What David Pastrnak Thought About David Krejci Comments On Playing Together

Krejci wishes he could've played more with Pastrnak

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January 10

David Krejci expressed a desire over the weekend that certainly many other NHL centers share: He wanted to play more with David Pastrnak.

Krejci, now playing overseas in his native Czech Republic, turned heads over the weekend when he remarked that he was a little surprised Boston Bruins head coach Bruce Cassidy so quickly put Pastrnak on a line with Erik Haula and Taylor Hall.

“Coach Cassidy rarely let the two of us play together,” Krejci said iSport’s Miroslav Horák, via 98.5 The Sports Hub’s Ty Anderson, who had the interview translated from Czech to English. “It must have been something to split the first line and give Pasta to me. It was a maximum of two matches.

“After years, I leave Boston and suddenly it is possible. That surprised me. (Cassidy) always told me that he had no reason to take Pasta off the first line and that it would be as short as possible to dismantle the forces. I had to take it. But now Pasta has five or so many matches on the line with Taylor Hall and Erik Haula. Strange.”

For years, the idea of separating Pastrnak from Brad Marchand and Patrice Bergeron so he could play with Krejci was kicked around, but not often made a reality. Often, Marchand-Bergeron-Pastrnak was a dominant line, while Krejci could play well with just about anybody. Frankly, there wasn’t much of a need to move things around.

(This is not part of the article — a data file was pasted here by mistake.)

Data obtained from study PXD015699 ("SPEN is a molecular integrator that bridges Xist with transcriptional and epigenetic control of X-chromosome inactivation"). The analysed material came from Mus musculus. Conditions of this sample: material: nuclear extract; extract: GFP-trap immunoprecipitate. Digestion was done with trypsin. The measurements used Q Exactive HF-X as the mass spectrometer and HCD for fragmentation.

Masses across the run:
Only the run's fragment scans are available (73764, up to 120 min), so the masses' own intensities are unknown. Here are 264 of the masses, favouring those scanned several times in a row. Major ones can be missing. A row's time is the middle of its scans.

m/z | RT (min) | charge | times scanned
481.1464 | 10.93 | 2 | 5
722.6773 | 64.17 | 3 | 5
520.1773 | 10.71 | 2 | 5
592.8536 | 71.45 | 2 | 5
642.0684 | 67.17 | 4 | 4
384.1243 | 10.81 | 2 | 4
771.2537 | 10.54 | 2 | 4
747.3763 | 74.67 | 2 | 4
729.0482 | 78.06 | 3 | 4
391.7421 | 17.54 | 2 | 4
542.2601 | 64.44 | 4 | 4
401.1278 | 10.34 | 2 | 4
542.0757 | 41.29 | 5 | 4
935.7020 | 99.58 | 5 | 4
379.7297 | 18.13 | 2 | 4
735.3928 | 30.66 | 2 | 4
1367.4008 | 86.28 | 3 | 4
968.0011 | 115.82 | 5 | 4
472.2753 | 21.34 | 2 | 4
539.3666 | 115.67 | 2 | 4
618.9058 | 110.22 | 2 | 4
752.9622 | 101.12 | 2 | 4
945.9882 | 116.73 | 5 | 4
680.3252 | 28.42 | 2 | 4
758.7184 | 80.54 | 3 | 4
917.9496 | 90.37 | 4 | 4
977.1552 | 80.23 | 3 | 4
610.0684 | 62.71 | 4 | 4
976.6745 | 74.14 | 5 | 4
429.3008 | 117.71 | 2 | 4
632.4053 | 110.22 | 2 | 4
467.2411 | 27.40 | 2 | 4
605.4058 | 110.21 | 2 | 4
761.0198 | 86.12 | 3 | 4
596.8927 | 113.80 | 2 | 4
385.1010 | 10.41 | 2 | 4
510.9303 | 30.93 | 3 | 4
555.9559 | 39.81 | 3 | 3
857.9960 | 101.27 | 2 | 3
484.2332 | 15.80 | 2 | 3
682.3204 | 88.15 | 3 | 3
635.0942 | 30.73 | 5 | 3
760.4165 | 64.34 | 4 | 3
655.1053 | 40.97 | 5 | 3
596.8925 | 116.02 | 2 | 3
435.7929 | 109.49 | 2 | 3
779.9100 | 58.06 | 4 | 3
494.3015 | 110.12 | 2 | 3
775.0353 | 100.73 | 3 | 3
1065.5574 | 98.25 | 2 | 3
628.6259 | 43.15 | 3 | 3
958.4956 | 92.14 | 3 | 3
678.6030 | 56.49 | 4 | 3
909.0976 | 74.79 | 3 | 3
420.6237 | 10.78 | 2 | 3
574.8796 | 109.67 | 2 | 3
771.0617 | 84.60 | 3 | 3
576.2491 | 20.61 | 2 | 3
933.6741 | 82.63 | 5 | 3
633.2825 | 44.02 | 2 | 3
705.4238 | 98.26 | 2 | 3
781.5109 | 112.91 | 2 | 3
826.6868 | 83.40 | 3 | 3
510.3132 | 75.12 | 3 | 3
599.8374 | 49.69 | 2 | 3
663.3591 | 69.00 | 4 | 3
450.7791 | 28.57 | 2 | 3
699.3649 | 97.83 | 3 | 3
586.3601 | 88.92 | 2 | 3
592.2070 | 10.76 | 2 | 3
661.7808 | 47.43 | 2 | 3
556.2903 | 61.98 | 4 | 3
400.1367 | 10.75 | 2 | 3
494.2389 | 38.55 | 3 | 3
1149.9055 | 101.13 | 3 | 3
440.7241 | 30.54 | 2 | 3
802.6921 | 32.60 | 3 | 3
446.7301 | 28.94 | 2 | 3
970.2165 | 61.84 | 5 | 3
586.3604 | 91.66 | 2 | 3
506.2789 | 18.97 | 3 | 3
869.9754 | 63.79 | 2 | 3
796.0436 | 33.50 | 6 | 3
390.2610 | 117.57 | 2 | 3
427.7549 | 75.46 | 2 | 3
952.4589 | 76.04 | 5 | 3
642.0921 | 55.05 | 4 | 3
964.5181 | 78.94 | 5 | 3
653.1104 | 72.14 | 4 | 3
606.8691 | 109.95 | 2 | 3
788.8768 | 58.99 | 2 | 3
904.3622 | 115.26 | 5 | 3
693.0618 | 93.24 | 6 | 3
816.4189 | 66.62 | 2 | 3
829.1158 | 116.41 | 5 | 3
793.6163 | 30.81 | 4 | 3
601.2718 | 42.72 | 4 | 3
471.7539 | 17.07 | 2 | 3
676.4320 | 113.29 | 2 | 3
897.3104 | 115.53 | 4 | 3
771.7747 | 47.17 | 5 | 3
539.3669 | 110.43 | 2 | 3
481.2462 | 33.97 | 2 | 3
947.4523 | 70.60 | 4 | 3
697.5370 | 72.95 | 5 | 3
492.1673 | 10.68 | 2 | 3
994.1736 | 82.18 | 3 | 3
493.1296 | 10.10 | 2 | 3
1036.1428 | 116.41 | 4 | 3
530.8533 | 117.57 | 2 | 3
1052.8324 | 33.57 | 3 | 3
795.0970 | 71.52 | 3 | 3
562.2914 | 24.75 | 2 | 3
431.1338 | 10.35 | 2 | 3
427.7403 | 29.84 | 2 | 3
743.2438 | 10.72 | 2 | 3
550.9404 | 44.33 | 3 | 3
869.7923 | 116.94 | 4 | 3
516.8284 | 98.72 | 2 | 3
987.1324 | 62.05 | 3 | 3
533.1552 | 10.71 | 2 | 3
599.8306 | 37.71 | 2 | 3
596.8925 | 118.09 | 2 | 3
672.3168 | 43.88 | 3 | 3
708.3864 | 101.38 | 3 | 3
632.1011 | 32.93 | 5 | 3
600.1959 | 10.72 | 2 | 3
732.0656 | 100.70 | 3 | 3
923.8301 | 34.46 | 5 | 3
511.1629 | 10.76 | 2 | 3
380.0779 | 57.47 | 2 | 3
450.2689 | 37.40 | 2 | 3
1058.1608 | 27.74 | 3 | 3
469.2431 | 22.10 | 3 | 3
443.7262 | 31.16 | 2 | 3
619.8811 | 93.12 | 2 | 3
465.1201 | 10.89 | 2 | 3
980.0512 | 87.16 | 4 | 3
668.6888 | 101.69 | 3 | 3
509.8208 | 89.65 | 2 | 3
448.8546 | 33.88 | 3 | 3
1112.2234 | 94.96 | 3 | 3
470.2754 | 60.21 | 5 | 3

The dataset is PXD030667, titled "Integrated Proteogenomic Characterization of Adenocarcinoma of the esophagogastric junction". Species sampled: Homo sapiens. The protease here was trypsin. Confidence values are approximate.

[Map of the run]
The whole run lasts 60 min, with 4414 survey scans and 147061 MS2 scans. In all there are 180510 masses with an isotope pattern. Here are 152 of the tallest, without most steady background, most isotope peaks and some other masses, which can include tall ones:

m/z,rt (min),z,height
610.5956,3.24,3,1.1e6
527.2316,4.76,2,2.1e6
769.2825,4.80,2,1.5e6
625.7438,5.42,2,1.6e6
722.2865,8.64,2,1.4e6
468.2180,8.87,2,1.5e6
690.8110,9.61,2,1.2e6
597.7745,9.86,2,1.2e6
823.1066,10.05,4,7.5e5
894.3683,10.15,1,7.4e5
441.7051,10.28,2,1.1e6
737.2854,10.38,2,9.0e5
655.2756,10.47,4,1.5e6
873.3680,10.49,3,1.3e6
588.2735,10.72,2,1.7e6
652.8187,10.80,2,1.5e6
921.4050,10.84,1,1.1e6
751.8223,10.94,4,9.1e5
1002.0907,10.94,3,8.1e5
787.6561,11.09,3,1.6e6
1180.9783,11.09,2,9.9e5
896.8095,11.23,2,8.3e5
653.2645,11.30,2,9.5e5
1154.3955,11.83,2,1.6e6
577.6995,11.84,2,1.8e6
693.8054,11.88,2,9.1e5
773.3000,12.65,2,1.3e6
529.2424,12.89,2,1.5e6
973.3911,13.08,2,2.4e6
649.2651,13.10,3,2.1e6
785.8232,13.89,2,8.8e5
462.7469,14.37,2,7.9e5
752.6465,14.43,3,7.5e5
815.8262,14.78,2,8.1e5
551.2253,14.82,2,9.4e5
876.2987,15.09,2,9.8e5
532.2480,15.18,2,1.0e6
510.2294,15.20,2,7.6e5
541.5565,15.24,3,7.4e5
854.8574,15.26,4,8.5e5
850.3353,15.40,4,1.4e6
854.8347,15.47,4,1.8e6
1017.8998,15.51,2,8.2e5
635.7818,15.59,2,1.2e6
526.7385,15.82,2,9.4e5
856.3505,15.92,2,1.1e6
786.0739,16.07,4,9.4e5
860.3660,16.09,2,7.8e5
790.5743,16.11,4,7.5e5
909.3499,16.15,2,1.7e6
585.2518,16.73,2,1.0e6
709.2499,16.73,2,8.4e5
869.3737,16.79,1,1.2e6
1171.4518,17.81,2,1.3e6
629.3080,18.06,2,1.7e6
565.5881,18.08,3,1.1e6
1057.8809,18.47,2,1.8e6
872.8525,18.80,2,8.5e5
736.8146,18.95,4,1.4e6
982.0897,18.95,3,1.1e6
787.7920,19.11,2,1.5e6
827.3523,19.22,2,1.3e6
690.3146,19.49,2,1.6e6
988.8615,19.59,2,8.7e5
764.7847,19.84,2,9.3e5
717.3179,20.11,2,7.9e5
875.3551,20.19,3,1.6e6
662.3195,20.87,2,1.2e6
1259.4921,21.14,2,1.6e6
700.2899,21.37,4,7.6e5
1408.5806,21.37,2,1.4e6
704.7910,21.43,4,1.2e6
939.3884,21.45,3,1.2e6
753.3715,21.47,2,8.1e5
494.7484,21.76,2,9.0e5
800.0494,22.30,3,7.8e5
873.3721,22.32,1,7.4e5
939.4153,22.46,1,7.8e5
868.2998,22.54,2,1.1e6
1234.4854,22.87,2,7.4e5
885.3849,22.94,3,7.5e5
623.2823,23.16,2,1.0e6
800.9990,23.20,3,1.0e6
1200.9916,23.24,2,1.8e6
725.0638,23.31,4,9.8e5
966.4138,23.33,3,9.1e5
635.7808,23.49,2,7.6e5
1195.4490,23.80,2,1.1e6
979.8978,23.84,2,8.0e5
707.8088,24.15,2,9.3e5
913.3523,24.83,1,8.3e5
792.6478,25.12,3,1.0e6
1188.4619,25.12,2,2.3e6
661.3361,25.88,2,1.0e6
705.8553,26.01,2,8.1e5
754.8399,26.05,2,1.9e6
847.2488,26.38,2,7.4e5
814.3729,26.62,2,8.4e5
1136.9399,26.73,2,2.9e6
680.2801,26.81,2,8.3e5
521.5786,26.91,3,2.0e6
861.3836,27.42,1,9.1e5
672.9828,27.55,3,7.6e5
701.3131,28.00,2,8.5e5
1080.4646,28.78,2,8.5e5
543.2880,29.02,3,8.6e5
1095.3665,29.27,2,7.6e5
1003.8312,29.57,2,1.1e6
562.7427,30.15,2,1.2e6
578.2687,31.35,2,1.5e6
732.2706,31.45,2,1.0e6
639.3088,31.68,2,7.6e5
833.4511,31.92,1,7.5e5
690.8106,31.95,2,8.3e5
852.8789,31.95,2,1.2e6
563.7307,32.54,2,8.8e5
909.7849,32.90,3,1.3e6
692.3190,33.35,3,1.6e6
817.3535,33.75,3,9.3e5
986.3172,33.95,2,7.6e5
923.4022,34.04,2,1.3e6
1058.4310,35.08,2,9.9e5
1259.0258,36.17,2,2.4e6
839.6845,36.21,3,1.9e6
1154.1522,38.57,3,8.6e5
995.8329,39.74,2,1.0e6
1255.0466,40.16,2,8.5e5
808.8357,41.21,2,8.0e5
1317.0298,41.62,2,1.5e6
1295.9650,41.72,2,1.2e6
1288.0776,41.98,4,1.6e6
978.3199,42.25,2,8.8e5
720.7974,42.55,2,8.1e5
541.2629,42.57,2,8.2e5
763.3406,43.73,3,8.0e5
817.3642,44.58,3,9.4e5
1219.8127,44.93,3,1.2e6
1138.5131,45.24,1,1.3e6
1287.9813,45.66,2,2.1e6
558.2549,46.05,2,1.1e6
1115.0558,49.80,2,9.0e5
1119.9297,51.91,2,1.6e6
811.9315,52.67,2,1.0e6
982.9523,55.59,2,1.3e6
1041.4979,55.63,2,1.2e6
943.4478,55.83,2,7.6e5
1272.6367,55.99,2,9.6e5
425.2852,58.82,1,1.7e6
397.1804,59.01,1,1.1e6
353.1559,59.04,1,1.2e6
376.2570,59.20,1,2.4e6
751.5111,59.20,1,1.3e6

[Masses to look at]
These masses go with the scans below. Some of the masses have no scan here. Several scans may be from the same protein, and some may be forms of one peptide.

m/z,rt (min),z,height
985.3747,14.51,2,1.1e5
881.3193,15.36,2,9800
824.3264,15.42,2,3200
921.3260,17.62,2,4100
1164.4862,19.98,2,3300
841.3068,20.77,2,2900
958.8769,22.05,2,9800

But Pastrnak admitted he wishes he could’ve been with his countryman more often.

“I didn’t really see the article, so I don’t know if the translation is correct,” Pastrnak said Monday over Zoom after morning skate. “Obviously, it was well known we were very close friends, and we always had chemistry together, we liked to play together. Everybody knew that. It’s just, I guess we were doing so good with Bergy and March, it was hard to split us up. I just think it was well known I wanted to play with Krech, he wanted to play with me, but at the same time we are the players and we’re playing with the player we are with.”

From 2018 through last season, Pastrnak and Krejci played together for 620 regular season minutes at even strength, according to Natural Stat Trick. So, it’s not like they never got a look together. They had a 52.03 Corsi For percentage when together, a number that was better for both players when they were separated. They were on the ice together for 32 goals in that stretch, and just 17 against.

“I dare say that whenever we played together, it worked for us and it was useful for the team,” Krejci said. “Sometimes the coach put us on overtime or on four against four, the mutual chemistry was there right away, we scored goals. Now I’m just thinking that he could have taken Pasta out first for me and everything could have looked different.

“But that’s the way it is, I don’t blame the coach.”

It is an interesting spot for Cassidy. One would have to think that given the consistent shuffling of second-line wingers Krejci had, the idea of taking away stability from one center (Bergeron) just to give it to another (Krejci) is a lateral move. Krejci’s standpoint is understandable, too, although perhaps it’s a compliment to him that Cassidy had so much trust in him that he didn’t feel compelled to move Pastrnak down.

Ultimately, it’s a decision that’s in the past unless Krejci returns to the Bruins one day.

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